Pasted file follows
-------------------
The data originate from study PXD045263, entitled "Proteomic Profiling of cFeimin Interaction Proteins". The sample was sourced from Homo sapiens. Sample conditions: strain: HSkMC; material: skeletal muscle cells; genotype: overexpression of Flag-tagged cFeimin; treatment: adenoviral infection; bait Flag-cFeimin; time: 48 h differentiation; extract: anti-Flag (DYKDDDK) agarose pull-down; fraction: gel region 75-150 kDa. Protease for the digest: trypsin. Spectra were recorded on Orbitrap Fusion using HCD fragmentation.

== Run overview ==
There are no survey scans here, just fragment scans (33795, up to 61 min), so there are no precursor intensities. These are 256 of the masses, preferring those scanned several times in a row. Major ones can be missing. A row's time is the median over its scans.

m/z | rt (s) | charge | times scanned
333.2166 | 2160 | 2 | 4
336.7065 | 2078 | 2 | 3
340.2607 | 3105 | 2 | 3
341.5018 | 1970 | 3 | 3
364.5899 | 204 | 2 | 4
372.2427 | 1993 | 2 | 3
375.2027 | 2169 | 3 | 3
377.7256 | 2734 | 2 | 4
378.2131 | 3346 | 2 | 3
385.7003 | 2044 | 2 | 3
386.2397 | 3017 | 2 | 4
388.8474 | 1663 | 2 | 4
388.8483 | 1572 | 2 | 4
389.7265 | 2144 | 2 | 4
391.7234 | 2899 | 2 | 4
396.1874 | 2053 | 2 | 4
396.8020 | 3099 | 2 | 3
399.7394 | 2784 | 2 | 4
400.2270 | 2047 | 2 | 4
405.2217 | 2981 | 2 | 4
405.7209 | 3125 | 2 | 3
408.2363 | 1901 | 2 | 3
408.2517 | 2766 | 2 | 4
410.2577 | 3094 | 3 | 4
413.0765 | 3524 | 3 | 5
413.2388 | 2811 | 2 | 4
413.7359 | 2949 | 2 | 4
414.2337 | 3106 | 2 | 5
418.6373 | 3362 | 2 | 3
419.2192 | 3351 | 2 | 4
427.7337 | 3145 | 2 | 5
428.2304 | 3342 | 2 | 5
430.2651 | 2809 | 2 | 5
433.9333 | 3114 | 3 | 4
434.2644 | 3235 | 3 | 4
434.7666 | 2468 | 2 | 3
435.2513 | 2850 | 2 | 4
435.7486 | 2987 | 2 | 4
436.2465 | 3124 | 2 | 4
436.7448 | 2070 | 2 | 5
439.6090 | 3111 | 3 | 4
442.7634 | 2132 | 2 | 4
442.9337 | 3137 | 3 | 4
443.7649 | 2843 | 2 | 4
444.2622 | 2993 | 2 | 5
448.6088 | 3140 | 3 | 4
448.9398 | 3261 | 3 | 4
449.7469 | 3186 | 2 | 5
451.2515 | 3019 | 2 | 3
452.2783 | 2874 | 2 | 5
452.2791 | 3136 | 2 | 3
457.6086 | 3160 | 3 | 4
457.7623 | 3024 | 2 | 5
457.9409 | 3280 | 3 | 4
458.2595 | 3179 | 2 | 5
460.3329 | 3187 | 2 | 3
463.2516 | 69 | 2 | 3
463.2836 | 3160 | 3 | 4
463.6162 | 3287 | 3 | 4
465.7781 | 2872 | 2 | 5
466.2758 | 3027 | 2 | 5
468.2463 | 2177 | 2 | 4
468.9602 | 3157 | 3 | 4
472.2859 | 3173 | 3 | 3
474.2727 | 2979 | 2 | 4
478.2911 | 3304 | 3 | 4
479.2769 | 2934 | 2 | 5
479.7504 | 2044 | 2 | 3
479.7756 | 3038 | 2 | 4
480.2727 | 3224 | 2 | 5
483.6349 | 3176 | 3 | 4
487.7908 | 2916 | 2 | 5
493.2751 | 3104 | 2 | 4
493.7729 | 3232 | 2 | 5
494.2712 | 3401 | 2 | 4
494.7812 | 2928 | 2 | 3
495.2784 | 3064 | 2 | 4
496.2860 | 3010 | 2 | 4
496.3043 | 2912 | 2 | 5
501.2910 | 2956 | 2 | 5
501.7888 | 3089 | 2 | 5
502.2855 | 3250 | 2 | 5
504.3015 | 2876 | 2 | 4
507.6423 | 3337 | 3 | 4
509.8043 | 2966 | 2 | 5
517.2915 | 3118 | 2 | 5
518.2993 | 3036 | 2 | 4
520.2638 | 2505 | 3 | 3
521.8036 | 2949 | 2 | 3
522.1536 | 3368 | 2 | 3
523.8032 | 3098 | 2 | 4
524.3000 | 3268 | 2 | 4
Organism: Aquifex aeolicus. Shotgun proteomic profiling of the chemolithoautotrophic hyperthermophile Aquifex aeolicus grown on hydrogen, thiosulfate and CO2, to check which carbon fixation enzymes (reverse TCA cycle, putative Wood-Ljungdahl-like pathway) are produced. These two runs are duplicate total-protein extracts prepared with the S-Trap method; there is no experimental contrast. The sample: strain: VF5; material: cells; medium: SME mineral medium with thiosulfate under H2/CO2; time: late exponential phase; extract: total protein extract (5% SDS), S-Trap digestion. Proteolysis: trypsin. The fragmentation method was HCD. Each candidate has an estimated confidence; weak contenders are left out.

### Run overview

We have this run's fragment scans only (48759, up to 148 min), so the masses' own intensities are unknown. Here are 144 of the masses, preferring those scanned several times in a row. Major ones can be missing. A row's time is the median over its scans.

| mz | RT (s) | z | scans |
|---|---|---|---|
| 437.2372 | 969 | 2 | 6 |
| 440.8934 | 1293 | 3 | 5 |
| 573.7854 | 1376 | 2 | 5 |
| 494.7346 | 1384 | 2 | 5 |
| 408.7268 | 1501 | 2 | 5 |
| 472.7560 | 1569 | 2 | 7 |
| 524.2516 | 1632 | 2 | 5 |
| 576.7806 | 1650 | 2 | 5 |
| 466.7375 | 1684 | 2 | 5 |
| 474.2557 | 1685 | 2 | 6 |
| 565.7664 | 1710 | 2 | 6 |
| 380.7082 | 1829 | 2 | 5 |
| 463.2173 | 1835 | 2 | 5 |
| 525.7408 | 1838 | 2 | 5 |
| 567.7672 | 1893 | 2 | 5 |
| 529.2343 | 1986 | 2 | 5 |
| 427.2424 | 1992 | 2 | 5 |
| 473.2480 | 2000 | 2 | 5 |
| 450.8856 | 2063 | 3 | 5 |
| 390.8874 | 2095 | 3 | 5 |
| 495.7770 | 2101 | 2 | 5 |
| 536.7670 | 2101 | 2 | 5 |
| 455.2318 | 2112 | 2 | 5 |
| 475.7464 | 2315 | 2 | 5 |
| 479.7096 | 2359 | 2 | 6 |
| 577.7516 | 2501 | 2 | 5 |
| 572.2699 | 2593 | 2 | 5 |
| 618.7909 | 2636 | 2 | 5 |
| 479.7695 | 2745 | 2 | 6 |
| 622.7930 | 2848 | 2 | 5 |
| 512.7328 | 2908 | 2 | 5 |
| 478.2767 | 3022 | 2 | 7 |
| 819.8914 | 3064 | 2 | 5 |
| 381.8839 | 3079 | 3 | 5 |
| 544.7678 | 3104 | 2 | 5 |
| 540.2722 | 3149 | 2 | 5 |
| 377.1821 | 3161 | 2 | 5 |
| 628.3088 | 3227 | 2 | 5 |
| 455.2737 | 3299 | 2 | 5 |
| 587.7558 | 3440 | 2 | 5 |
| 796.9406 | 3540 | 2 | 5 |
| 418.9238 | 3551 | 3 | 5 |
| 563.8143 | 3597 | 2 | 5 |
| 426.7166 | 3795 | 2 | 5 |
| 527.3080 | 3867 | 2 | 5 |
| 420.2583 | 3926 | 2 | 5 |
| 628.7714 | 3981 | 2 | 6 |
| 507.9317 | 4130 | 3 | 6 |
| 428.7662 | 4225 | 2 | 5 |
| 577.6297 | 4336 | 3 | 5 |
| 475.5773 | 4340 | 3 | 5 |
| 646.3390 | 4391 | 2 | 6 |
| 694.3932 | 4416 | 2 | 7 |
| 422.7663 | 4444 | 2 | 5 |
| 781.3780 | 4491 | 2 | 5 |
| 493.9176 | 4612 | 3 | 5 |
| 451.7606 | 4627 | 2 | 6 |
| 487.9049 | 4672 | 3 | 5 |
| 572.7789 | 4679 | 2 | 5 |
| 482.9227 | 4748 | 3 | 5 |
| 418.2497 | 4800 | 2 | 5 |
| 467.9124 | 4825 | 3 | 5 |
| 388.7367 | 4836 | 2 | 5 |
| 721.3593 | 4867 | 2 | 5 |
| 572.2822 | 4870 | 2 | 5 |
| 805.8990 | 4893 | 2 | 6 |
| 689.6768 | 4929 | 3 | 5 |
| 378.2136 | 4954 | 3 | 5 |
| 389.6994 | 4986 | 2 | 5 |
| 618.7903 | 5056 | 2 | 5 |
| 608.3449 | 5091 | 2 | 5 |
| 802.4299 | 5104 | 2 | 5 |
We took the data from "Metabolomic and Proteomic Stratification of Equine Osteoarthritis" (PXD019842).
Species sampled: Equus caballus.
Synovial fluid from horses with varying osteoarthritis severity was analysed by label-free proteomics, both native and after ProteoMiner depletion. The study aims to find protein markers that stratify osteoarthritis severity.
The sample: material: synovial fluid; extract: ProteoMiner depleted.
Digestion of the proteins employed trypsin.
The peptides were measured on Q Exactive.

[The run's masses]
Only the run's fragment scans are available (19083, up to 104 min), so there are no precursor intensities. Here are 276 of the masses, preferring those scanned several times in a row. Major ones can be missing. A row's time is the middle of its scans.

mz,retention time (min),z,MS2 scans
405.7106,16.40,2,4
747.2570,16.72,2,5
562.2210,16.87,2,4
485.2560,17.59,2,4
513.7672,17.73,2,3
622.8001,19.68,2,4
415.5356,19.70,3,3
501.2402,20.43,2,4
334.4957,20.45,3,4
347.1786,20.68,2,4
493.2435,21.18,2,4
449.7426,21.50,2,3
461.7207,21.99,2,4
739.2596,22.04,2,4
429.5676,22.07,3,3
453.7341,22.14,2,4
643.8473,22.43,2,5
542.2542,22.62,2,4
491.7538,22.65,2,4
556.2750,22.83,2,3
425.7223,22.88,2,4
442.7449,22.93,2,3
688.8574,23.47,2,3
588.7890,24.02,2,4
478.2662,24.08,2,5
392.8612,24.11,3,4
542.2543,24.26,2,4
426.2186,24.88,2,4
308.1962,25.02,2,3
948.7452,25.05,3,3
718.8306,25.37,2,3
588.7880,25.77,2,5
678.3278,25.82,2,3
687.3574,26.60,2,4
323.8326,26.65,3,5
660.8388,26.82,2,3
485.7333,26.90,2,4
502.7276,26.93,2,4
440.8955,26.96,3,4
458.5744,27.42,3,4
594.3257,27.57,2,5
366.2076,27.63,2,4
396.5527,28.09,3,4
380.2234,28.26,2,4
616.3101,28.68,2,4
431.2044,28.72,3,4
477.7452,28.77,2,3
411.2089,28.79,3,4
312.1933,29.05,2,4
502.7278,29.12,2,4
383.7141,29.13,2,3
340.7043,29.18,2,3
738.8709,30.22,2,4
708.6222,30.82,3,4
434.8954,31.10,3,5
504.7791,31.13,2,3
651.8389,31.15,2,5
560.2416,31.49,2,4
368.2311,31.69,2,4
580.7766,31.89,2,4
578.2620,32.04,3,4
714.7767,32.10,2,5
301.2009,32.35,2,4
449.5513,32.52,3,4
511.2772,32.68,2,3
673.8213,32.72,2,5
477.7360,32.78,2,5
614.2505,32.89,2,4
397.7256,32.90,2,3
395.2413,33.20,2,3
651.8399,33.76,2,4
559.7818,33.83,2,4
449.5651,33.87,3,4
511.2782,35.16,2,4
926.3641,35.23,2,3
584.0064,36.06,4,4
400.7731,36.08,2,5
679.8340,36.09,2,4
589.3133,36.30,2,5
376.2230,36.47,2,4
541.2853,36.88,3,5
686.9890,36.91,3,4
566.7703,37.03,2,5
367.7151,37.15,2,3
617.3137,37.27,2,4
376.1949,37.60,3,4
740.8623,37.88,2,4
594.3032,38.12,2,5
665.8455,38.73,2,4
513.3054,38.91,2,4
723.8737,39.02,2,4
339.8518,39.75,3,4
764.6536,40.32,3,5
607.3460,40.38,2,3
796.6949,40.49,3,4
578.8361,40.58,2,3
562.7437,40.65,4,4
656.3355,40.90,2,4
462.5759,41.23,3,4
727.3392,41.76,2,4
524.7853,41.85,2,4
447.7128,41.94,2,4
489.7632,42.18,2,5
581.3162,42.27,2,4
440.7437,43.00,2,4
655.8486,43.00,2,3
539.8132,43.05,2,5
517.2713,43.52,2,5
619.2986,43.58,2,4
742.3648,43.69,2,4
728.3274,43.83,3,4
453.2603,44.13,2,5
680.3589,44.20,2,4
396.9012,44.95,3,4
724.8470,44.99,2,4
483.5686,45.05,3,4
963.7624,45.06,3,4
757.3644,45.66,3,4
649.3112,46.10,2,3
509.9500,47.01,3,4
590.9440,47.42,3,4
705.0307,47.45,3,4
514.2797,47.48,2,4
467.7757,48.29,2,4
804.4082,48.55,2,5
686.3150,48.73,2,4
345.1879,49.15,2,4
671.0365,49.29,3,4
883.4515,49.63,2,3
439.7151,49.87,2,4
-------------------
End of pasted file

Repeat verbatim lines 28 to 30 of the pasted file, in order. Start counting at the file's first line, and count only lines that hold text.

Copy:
410.2577 | 3094 | 3 | 4
413.0765 | 3524 | 3 | 5
413.2388 | 2811 | 2 | 4